Everywhere, wherever we turned our eyes, we are surrounded by objects and articles manufactured from substances and materials that are received due to some chemical processes. Moreover, in everyday life, each of us, without even knowing it, becomes a cause or an actor in chemical reactions. For example, washing with soap and water, cleaning with detergent, etc.
The role of chemistry in kitchen is also way too important. When lowering the slices of lemon in a glass of hot tea there is a weakening of tea color, as tea here acts like an acid indicator such as litmus. A similar acid-base interaction is adding some vinegar to chopped blue cabbage. The experienced cooks know that as a result of this reaction the cabbage will turn pink.
Anything, or almost anything, we do in the kitchen can be interpreted as a real and sometimes quite complex chemical reaction.
Cooking is chemistry. No wonder they say that women chemists often are very good cooks. Indeed, cooking the food in the kitchen sometimes recalls the organic synthesis in laboratory. Only instead of flasks and retorts, in the kitchen, we use pots and pans, and sometimes even the autoclaves in the form of the pressure cookers.
It is no use to further enumerate chemical processes that we are faced in the kitchen. We only need to point out that there is a great deal of various chemical reactions in any living organism. The processes of digesting food and breathing are based on chemical reactions.
“No one has done so much to improve the lives of people like chemists,” was rightly argued by the Nobel Laureate Harold Kroto.
However, despite the invaluable benefits that chemistry brings to humanity, chemophobia – fear of chemistry – is a quite often case. The paradox is even stronger when we see that each living person on Earth is more or less a chemist. For example, when he does a general cleaning, washing or trying to prepare some food in the kitchen.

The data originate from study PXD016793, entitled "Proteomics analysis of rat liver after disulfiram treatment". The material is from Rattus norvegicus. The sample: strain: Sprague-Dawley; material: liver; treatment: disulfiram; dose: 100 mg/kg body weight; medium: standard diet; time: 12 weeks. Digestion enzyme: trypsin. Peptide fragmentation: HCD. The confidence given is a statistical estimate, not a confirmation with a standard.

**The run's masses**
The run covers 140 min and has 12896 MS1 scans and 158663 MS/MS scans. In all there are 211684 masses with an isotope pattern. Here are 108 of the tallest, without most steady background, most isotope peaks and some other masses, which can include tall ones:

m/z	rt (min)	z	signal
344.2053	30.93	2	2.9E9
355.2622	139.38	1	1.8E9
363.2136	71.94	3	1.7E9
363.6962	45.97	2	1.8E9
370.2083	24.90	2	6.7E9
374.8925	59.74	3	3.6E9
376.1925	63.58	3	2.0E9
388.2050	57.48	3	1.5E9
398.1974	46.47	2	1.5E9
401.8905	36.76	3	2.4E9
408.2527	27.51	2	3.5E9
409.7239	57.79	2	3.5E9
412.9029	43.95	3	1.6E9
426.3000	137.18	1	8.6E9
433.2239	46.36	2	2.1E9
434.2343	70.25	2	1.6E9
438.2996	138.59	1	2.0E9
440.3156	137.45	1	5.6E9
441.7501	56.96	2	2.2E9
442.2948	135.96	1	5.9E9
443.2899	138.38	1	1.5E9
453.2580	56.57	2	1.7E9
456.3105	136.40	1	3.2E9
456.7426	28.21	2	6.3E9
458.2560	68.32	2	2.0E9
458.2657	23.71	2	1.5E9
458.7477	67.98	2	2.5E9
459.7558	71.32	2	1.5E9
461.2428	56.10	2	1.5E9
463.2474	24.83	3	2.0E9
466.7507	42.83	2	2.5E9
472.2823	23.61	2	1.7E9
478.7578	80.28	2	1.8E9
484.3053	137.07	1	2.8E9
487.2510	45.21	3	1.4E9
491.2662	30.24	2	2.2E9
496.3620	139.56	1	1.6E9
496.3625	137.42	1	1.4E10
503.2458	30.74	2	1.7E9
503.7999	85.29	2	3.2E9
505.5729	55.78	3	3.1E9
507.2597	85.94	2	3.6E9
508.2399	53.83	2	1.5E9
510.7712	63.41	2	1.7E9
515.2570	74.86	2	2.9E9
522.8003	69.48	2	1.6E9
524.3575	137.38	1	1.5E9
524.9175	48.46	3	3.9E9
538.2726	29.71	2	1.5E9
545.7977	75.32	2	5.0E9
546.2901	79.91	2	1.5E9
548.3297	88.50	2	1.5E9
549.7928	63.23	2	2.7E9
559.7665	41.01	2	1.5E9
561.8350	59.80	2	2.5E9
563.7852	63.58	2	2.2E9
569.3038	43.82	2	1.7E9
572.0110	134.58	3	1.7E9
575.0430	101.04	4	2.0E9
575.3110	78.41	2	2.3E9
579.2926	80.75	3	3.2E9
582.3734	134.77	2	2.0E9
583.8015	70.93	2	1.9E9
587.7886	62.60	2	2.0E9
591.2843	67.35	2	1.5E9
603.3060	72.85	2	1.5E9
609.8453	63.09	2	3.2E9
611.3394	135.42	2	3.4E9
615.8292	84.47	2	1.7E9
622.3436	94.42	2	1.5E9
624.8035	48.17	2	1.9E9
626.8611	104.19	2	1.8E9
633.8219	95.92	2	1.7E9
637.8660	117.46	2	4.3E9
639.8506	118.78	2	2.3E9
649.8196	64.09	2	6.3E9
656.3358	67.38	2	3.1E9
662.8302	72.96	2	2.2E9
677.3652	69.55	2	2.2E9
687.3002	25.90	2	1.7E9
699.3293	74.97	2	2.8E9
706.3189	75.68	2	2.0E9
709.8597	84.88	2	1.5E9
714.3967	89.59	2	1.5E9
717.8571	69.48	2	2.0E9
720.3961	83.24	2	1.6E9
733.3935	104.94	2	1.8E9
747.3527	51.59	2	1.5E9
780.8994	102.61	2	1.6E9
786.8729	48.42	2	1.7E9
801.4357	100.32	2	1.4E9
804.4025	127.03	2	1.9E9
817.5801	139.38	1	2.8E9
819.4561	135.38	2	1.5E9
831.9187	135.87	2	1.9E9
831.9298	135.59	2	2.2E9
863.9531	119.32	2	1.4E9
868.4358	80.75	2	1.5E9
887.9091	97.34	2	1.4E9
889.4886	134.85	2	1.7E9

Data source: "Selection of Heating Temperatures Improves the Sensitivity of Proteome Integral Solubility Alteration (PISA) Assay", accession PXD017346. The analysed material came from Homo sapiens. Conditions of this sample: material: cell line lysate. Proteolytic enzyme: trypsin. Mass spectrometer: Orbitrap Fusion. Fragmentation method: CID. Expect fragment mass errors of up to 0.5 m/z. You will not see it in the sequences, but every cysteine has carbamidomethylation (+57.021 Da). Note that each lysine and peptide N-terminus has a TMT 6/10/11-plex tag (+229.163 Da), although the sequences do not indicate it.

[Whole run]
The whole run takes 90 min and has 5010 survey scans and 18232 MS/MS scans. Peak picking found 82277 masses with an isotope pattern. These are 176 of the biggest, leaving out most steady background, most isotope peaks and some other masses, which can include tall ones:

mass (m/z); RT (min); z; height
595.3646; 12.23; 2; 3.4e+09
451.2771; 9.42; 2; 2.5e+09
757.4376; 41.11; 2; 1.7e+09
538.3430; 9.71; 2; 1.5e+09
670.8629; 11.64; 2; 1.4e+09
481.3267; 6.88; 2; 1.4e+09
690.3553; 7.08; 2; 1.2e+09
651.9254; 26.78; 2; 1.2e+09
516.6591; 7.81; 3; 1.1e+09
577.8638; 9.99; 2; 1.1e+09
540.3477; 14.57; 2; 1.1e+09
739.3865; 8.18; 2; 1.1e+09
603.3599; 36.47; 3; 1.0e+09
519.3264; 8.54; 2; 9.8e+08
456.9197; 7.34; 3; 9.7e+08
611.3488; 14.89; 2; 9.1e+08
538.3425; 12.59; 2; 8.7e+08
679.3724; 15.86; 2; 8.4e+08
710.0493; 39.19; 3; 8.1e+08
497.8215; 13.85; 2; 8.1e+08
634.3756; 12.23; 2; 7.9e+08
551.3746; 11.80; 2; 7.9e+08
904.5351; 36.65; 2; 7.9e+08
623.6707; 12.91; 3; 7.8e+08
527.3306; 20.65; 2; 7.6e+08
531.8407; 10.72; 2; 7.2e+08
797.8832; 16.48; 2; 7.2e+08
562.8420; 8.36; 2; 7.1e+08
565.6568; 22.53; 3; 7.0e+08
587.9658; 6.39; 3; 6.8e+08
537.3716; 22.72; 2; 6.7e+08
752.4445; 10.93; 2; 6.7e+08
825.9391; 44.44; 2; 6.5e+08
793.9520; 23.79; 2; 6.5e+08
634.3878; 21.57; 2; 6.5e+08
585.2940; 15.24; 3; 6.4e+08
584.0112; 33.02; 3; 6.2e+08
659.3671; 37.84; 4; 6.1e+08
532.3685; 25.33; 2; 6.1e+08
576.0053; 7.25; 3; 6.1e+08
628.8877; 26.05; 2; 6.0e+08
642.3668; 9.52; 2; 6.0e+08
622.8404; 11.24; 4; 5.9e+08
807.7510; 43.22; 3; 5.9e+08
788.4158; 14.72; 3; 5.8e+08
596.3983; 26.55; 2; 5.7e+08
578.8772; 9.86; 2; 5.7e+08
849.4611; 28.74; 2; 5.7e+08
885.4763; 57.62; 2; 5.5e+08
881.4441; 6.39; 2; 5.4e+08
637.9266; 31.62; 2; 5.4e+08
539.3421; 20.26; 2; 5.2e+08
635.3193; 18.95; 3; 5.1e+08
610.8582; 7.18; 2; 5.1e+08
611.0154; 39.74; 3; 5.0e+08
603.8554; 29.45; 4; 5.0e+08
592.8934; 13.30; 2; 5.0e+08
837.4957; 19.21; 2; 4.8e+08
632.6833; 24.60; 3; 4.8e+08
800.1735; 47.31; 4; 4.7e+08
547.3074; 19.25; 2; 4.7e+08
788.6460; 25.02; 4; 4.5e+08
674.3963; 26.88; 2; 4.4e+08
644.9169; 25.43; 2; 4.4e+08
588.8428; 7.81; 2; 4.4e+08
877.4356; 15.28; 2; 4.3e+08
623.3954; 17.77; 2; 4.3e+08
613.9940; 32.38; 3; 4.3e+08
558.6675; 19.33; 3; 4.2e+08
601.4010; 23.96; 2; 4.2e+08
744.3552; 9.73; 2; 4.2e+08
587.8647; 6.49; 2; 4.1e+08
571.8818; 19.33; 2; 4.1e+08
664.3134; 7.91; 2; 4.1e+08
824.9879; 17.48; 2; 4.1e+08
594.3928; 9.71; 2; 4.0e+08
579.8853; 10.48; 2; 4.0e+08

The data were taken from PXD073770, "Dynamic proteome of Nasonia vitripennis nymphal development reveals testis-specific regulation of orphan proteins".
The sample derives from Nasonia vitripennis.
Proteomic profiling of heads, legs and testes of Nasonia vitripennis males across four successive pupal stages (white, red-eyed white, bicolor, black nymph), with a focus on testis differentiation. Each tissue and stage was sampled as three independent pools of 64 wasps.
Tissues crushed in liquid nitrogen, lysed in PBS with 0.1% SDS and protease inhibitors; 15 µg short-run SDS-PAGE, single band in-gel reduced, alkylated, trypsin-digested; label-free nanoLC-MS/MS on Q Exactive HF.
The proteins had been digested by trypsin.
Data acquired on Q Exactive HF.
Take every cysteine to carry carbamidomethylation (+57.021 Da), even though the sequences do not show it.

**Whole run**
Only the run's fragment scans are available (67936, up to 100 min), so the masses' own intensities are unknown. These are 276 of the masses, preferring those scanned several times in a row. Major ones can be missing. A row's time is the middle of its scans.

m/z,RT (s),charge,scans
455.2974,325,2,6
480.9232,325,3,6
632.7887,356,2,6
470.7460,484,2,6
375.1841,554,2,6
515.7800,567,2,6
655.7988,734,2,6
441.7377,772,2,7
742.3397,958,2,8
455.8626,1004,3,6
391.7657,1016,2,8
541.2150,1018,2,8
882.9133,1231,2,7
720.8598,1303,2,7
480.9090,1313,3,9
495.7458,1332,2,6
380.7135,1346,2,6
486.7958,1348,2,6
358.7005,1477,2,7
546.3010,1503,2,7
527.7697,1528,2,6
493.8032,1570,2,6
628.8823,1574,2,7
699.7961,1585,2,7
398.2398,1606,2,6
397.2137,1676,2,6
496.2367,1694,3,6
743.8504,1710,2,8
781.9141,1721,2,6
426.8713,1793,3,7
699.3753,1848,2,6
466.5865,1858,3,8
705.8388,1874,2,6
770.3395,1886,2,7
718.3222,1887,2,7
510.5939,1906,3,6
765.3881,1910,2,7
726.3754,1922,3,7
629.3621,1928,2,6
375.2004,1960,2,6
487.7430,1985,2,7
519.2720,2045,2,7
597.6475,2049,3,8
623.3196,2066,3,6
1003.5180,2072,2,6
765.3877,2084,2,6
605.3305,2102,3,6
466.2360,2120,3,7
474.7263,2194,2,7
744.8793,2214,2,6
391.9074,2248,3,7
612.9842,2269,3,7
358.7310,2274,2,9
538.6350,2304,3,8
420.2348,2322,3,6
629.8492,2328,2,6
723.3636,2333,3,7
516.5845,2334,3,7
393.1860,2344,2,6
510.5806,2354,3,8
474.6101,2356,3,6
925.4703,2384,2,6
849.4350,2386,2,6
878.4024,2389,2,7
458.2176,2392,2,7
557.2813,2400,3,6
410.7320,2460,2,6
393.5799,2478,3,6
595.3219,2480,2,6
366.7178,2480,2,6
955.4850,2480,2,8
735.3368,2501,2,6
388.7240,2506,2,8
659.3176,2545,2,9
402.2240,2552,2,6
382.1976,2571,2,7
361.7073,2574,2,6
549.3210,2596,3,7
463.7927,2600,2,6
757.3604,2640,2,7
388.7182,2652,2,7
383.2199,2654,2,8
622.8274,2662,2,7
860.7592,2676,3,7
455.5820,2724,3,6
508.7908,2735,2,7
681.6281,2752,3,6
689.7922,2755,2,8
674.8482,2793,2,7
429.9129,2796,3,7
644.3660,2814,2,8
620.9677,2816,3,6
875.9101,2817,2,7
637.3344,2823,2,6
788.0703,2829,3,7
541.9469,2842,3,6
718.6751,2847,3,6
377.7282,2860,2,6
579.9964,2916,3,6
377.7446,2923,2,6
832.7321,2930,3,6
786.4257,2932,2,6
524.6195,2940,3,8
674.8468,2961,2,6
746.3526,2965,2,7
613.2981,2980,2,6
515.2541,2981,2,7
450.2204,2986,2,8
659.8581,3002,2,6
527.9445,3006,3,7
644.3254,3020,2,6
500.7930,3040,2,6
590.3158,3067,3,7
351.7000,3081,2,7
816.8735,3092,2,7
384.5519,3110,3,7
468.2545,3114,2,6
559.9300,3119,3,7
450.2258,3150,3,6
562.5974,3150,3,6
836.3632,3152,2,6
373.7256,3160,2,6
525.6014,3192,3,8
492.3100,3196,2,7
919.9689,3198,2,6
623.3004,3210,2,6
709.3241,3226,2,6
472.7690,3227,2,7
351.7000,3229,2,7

In fact, modern kitchen is in much the same way as chemical laboratory. The only difference is that the kitchen shelves are busy by little jars filled with all sorts of cereals and spices, and the laboratory is crowded with reagents not intended for food.
Instead of chemical names “sodium chloride” or “saceharobiose,” in the kitchen, there are more familiar words “salt” and “sugar”. Cooking dishes on culinary recipe can be compared with the methodology of chemical experiment.
Of course, there are still a lot of questions about what is happening with nutrients when heated in a saucepan or when frying in a pan. Understanding of these processes is necessary not only for traditional cuisine, but also for the development of new cooking technology.
Certainly, in addition to the necessary ingredients the chef puts into each dish and your soul. It doesn’t matter whether he is a supporter of classical traditions or prefers improvisation. All this makes cooking a special kind of art and at the same time brings it together with chemical science.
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